Almighty God, whom truly to know is everlasting life: Grant us so perfectly to know your Son Jesus Christ to be the way, the truth, and the life, that we may steadfastly follow his steps in the way that leads to eternal life; through Jesus Christ your Son our Lord, who lives and reigns with you, in the unity of the Holy Spirit, one God, for ever and ever. Amen.
Is this collect a fancy way to address our doubts? Using it, do we in effect say, we need your help with our faith. Can you please help us to know Jesus perfectly as the way, the truth and the life? If you do that, then we will be steadfast when we try to follow him?
I believe that faith is God's gift to us, not our gift to God. Faith is not a multiple choice test about God's attributes, where a perfect score will assure that we get to heaven. Is our faithfulness in attitude and behavior dependent on how richly God has filled us with seeing Jesus as who he is supposed to be?
I have few problems accepting Jesus claims to be the way, the truth, and the life; many who are far less certain that Jesus' claim are valid live lives far more faithful to God than my own.
Saul appears as a minor character at this point in Luke's narrative. He is a member of the crowd gathered to persecute Stephen, the first martyr. At the time of the martyrdom, Saul is convinced that he is faithfully protecting the faith from the Jesus folks and their heresy in claiming that Jesus is the Messiah. The Christians present recognize Saul with a rather dramatic gesture: "Then they dragged Stephen out of the city and began to stone him; and the witnesses laid their coats at the feet of a young man named Saul."
What an anointing! Are the witnesses themselves Christians? Or are they just part of the anonymous crowd gathered to watch, such as those who gather for public executions even in our time when capital punishment is enacted?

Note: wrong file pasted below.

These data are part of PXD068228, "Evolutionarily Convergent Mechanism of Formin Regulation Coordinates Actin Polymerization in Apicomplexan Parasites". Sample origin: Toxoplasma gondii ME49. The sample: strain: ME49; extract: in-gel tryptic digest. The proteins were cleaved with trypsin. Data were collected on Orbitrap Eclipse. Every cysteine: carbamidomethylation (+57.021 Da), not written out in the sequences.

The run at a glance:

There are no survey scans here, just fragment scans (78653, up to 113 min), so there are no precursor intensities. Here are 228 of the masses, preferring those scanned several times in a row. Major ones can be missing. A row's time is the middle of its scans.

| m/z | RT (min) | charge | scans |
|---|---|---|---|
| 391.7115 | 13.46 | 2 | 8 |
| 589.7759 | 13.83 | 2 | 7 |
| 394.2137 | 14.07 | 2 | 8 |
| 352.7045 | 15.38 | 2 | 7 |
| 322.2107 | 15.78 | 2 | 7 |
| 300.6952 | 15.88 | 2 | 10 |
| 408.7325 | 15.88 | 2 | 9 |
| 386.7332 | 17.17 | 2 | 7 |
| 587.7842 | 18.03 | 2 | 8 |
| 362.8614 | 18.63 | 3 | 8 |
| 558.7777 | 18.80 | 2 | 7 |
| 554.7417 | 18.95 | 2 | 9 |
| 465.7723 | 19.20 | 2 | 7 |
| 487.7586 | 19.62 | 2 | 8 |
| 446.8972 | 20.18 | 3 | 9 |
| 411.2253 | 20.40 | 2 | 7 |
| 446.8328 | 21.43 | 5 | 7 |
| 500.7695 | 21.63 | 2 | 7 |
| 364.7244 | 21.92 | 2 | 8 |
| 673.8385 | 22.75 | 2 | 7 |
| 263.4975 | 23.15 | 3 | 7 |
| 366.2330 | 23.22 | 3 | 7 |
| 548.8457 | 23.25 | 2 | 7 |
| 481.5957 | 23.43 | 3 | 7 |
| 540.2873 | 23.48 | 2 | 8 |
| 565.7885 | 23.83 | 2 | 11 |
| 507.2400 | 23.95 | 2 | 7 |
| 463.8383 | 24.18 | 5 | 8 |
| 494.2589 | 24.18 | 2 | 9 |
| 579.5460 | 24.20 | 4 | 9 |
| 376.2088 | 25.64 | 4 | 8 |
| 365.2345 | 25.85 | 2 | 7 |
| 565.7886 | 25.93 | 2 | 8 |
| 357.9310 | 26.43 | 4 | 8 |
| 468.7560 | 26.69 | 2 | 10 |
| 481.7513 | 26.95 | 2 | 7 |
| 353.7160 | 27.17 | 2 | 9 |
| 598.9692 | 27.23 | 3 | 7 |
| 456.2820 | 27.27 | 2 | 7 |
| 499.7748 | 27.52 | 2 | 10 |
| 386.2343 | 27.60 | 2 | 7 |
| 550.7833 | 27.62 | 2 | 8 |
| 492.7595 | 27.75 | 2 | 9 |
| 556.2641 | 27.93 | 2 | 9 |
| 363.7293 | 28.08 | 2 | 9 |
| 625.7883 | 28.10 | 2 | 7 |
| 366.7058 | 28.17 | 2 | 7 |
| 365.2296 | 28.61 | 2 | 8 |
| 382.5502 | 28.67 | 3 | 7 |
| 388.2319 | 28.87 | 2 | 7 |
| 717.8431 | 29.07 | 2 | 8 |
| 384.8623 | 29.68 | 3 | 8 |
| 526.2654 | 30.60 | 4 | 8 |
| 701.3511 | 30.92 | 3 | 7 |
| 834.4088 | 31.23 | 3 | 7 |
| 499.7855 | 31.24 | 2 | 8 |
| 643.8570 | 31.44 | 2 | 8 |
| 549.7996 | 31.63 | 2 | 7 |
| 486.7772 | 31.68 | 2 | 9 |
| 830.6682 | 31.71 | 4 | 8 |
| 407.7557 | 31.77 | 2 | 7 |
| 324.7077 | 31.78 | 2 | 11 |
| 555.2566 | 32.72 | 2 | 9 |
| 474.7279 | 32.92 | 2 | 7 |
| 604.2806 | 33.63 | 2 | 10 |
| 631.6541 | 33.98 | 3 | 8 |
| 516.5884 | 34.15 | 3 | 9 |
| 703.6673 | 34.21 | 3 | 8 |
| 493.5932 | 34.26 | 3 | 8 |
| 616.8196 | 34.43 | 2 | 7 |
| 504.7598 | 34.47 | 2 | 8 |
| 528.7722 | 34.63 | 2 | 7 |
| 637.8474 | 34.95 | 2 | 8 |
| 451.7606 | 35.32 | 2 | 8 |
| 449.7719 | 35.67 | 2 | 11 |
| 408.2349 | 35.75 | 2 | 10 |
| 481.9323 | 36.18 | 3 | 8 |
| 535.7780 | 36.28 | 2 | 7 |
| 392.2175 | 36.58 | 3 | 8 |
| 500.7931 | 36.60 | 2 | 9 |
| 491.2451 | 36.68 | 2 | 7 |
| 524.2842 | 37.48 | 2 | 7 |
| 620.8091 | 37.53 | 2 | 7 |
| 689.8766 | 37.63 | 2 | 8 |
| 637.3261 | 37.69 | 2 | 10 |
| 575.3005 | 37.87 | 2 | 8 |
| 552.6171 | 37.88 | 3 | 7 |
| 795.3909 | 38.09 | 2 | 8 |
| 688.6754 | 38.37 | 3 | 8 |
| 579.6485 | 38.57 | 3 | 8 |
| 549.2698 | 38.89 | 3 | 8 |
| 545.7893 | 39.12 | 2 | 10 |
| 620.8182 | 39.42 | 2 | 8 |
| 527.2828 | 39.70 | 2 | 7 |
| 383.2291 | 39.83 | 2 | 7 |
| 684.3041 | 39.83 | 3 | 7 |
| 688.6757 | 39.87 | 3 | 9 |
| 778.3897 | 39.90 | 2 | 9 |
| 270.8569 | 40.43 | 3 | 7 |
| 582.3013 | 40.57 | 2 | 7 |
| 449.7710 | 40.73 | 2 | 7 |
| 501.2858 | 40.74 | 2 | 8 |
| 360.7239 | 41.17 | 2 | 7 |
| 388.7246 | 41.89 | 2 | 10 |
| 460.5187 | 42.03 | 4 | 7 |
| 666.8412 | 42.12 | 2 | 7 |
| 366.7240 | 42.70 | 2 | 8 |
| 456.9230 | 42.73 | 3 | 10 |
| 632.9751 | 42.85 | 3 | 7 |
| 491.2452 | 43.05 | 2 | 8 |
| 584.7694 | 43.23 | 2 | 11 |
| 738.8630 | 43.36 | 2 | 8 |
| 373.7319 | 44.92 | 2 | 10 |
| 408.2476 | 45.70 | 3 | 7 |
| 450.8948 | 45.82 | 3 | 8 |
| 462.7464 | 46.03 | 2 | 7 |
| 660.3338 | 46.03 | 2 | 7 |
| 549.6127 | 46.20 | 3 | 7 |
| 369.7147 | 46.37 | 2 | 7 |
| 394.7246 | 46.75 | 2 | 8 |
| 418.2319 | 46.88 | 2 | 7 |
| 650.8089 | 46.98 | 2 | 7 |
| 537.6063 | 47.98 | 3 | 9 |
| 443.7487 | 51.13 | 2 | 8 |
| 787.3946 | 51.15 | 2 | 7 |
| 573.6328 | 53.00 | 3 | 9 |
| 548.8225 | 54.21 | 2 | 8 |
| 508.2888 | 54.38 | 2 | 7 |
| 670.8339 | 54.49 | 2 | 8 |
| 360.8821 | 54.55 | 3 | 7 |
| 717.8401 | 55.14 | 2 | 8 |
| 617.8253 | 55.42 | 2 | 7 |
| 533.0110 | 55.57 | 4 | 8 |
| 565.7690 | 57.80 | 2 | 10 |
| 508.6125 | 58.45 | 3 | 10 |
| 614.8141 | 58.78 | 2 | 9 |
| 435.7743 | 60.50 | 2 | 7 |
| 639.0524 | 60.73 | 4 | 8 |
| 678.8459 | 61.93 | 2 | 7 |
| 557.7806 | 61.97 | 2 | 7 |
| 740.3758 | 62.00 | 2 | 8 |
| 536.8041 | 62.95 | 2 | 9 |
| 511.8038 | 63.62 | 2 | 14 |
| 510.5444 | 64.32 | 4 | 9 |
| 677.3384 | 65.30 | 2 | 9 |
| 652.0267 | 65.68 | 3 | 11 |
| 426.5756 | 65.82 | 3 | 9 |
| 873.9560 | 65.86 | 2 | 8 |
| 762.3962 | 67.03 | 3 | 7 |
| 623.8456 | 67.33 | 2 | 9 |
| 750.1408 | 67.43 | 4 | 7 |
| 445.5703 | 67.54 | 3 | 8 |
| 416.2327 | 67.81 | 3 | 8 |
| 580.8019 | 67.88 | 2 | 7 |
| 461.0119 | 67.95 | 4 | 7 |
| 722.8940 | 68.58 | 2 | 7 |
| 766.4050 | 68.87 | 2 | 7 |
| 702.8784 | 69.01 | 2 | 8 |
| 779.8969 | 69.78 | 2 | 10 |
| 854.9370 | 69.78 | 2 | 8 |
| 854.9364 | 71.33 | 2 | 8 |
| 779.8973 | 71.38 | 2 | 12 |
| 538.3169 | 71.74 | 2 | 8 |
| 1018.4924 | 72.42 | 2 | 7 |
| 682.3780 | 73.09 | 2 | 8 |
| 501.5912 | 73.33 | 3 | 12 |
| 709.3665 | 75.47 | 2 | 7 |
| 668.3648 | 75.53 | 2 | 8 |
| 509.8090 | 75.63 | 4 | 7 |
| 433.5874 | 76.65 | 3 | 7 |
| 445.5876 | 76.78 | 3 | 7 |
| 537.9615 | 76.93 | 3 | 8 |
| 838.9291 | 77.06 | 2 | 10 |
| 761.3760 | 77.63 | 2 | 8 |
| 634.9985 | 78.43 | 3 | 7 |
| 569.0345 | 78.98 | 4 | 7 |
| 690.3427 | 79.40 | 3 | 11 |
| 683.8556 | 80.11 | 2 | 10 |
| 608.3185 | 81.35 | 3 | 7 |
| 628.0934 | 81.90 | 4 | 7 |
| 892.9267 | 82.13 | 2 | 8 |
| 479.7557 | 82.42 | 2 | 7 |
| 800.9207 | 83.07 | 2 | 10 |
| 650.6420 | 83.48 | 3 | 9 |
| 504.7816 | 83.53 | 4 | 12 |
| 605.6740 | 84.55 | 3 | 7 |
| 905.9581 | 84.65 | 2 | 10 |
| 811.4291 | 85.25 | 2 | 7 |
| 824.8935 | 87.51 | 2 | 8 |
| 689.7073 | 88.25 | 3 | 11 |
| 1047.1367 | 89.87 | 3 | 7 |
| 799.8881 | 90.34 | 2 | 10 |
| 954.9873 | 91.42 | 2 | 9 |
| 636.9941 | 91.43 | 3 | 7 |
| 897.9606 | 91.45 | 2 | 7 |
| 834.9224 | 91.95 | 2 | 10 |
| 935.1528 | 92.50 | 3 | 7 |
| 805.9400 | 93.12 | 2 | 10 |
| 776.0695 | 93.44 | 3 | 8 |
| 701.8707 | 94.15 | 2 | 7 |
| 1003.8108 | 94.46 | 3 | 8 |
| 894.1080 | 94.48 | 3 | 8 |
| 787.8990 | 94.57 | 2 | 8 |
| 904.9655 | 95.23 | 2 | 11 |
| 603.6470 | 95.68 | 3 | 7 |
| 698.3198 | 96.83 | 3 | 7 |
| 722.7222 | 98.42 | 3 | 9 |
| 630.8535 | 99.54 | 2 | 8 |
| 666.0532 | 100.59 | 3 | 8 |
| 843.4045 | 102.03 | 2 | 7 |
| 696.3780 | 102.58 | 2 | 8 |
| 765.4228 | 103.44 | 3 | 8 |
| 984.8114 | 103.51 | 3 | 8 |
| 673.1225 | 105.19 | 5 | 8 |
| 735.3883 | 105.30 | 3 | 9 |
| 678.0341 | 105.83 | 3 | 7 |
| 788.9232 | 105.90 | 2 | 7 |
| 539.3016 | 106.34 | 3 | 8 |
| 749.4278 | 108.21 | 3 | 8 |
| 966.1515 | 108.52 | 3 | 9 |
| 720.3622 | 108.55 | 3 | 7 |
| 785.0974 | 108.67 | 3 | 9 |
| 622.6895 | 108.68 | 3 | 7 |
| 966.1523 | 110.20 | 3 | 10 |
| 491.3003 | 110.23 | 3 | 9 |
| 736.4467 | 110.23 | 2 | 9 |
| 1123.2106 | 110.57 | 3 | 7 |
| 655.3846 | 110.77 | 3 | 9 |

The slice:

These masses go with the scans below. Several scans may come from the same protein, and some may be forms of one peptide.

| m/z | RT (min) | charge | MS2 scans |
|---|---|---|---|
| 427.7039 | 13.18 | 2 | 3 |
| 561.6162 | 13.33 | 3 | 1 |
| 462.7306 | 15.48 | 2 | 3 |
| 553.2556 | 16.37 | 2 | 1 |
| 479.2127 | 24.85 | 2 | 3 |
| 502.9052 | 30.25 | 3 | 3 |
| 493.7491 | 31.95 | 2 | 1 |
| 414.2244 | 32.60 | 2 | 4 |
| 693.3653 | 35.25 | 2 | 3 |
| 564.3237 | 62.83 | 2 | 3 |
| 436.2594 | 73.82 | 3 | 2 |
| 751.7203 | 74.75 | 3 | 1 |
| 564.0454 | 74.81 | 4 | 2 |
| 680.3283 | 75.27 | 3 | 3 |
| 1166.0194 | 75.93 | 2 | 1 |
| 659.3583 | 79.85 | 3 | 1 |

Whoever the witnesses are, their public gesture of laying down their coats at Saul's feet shows that they recognize Saul as a powerful force behind the persecution of Stephen.
Of course Luke, the author of Acts, knows the end of the story. In Luke's account of the martyrdom, the detail stands our as a kind of anointing, all the more poignant with Saul's conversion to Christianity.
It is small wonder that after his conversion and his new name, Saul (now Paul) stays away from those whom he persecuted for three years (Galations 1:17-18). Clearly they will need some time to adjust to his claim of being converted.
Psalm 31:1-5, 15-16
These verses are jammed full of nuggets that show up widely in Scripture and in other Christian literature. Most famously, Jesus quoted verse five from the cross: "Into your hands I commend my spirit."
One of the most frequently used blessings or benedictions is lifted from verse 16: "Make your face to shine upon your servant," which becomes, "The Lord make his face to shine upon you."
The second of the Ten Commandments strongly forbad making images of God; yet verse 16 suggests that it is perfectly all right to ask for God's face to be seen in our own faces.
The passage is quite forceful in providing metaphors to reveal God's relationship to us mortals. For example, Verse 3 refers to God as
- my strong rock
- a castle to keep me safe
- my crag and my stronghold And verse 4 refers to God as
- my tower of strength
In the 21st century few of us in great danger would seek out a strong rock, a castle, a crag, or a tower as a place of security. The most famous threats of our time (earthquakes, tsunamis, tornadoes, nuclear radiation....) seem far more than mere "nets" that our enemies have secretly set for us.
The psalmist asks God to "rescue me from the hand of my enemies" and commits his spirit "into God's hands." In most modern battle, the hand that pulls the switch of major destruction is often continents away. The murderer or the destroyer often never has to lay a hand on the victim nor to look the victim in the eye. Even our dirt and our flowers are often made of plastic to decorate gathering places both public and private.